One of the attractions of CDC for employers is that there is not something on their balance sheet; there is not a number that goes up or down, a deficit or a surplus, which has been one of the problems with DB. The basic principle of CDC is that there are no hard promises, only targets. An employer cannot have a legal obligation to put money into the scheme to deal with, for example, a deficit or a surplus. In general, that is the principle. However, clause 29 allows for exceptional circumstances such as where an offence results in an imposition on the scheme that the employer would be expected to pay.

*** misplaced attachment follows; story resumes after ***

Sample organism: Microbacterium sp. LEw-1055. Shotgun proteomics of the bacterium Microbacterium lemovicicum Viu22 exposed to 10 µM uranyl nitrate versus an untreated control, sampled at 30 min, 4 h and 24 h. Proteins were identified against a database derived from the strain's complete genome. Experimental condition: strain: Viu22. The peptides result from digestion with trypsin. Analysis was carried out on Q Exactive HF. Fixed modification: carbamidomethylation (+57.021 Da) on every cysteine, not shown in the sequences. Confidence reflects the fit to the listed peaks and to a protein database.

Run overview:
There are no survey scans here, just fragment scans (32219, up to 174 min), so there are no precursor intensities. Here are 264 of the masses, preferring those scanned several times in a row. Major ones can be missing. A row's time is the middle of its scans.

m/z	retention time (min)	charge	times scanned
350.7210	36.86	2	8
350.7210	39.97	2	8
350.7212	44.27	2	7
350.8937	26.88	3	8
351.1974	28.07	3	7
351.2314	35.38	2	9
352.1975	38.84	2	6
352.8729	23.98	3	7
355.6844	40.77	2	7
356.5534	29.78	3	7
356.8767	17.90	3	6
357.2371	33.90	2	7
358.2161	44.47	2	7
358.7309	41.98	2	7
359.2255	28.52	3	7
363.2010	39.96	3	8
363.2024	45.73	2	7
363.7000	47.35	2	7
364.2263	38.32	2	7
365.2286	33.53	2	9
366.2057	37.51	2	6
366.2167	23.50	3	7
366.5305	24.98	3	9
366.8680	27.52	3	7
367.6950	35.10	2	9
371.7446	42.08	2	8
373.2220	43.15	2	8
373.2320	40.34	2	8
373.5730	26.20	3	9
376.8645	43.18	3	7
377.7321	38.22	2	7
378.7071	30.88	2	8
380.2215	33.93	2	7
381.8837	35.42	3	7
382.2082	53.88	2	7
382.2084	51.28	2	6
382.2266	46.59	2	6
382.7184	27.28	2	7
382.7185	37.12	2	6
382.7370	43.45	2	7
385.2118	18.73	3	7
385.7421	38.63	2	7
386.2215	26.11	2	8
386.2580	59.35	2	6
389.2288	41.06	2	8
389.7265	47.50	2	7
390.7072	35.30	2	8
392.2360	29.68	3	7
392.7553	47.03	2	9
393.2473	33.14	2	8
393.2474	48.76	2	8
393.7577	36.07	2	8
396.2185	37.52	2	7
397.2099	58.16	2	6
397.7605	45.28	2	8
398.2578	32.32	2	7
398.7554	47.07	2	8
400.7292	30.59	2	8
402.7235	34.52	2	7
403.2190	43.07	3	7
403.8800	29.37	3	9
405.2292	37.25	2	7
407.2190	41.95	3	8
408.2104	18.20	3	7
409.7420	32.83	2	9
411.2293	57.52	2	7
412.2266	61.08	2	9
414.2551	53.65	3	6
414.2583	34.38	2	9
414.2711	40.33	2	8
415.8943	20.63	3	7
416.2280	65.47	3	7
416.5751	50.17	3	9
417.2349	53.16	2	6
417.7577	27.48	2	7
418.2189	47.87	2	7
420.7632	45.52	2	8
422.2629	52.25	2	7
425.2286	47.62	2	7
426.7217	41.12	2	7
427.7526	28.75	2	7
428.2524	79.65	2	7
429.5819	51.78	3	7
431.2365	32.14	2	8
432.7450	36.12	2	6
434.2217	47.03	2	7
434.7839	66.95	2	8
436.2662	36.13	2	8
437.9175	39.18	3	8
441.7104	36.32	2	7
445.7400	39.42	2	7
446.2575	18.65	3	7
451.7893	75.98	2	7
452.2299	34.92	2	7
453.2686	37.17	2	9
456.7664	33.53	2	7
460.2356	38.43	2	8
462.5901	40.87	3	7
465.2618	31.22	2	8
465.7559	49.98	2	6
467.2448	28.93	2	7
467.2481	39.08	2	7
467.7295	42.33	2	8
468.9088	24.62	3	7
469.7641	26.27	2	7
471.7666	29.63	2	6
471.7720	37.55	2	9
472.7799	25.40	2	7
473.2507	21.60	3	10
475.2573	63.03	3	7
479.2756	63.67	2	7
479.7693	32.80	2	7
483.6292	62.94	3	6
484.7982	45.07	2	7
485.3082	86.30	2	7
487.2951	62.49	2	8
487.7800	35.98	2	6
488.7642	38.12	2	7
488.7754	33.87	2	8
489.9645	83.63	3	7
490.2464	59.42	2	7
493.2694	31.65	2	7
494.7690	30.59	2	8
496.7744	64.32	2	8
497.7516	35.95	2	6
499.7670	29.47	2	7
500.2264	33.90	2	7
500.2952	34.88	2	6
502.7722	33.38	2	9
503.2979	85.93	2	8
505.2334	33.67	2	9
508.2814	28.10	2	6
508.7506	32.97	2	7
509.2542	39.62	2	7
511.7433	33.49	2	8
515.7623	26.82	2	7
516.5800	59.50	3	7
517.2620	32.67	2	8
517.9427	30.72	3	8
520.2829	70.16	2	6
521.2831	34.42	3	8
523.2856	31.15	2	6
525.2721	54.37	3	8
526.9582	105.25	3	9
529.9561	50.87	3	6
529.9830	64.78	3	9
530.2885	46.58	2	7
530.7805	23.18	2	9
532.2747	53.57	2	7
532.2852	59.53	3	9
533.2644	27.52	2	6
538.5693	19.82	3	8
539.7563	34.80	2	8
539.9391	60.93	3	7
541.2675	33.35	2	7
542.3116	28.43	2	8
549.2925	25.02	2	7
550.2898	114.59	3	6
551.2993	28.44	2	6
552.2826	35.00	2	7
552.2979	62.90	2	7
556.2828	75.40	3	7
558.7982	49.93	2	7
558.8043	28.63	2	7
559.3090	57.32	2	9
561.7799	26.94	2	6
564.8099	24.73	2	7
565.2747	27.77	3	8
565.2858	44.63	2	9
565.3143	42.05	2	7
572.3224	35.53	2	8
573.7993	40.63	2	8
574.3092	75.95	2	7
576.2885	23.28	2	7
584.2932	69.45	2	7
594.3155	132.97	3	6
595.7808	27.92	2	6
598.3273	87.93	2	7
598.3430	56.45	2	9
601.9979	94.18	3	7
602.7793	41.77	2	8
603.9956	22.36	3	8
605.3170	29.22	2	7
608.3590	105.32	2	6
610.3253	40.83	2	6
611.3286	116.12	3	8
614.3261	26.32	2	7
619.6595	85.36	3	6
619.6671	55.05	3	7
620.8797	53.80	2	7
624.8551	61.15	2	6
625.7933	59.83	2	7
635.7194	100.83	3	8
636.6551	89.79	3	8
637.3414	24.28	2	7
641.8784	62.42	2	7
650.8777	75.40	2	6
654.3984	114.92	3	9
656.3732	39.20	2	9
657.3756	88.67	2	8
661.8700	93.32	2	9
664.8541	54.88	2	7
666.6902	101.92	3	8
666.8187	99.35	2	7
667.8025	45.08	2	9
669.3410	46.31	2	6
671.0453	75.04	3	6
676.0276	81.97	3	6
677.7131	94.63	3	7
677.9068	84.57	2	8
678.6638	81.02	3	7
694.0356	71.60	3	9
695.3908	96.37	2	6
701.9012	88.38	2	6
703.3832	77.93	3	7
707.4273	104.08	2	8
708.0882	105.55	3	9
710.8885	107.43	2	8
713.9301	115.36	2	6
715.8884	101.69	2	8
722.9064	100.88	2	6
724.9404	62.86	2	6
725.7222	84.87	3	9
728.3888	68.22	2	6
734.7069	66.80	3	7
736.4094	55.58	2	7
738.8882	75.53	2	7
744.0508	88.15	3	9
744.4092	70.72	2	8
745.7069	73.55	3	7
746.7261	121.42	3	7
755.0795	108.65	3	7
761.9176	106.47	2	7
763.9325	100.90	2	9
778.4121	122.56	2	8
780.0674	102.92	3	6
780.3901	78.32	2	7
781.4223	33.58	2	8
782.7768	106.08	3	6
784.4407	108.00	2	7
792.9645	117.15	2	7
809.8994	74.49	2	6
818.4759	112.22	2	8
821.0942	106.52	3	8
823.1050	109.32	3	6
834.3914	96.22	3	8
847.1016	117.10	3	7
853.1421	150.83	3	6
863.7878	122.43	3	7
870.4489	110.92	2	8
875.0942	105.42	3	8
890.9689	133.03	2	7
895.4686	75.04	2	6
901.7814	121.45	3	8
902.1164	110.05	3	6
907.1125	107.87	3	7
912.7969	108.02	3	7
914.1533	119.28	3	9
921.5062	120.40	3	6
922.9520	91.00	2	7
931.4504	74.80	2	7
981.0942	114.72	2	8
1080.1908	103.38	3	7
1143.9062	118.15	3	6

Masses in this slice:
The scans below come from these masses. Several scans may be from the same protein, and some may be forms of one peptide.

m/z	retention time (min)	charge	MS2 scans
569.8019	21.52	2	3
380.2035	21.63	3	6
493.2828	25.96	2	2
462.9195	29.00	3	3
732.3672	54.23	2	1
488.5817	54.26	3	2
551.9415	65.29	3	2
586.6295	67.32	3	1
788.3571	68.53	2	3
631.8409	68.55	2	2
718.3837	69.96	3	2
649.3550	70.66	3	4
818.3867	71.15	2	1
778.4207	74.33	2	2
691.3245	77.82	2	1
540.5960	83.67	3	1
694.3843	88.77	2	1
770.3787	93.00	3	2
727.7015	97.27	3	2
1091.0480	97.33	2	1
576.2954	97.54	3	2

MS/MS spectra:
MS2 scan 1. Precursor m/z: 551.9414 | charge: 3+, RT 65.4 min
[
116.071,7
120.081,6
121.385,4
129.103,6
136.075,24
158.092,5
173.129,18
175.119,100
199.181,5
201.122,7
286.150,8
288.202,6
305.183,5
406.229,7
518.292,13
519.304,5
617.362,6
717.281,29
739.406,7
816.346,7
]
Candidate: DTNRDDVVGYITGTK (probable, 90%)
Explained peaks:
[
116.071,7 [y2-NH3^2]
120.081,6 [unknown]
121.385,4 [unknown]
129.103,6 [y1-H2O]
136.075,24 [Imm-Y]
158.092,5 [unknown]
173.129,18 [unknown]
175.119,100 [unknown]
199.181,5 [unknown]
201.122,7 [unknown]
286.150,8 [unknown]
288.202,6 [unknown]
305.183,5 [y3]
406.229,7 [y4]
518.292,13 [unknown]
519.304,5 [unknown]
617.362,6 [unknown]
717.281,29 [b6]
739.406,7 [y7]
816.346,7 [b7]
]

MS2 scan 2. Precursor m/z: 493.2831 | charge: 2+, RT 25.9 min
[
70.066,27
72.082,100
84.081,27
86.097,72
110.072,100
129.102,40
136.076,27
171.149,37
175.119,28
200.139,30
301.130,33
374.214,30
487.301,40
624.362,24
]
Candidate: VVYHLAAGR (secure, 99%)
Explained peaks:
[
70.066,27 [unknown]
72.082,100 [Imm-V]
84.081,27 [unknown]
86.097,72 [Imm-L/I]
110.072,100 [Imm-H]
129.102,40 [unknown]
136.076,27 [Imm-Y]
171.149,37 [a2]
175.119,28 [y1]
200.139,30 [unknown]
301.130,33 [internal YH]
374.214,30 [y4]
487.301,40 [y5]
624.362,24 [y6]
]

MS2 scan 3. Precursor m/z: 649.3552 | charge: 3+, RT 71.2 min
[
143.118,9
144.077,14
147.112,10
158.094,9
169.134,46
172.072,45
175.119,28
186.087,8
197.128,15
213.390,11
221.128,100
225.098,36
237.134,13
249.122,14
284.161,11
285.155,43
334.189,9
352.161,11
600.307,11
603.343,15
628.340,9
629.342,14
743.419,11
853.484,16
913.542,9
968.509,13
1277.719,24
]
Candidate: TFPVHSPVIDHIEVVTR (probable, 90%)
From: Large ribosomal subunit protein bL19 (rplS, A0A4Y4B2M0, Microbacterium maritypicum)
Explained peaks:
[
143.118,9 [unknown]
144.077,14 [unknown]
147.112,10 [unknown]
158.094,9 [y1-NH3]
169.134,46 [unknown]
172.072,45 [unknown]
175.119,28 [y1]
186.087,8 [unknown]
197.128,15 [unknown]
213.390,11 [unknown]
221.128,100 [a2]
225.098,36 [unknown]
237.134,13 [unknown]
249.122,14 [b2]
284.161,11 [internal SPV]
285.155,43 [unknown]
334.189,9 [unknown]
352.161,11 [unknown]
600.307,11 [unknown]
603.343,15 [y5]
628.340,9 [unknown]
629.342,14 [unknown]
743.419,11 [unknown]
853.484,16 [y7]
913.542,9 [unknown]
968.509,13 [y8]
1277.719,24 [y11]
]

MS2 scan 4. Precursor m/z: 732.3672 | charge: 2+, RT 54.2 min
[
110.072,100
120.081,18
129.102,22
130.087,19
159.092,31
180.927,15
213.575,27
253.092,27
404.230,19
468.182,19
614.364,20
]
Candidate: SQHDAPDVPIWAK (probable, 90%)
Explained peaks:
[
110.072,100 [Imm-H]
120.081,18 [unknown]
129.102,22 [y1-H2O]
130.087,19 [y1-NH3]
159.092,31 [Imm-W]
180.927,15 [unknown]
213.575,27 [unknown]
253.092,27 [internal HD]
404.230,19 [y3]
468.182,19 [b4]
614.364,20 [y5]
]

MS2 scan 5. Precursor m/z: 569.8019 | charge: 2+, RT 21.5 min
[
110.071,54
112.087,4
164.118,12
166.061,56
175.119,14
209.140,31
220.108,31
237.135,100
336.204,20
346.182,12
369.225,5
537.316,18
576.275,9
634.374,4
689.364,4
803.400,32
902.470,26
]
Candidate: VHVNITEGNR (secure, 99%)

I deliberately read out some quite precise forms of words to reassure employers—it is employers and their organisations and pensions funds that raise those issues with us—to make clear that it is not a Trojan horse to suddenly risk employers being on the hook for deficits or surpluses in schemes with collective benefits. It is a very narrow, specific situation that can already arise in DB schemes and money purchase schemes. In a sense it is analogous to existing provision because with existing money purchase benefits, an employer can be required to put money into a money purchase scheme in that kind of situation. We want to make it clear that we are not driving a coach and horses through the basic principle that an employer is not on the hook for benefits in a CDC scheme.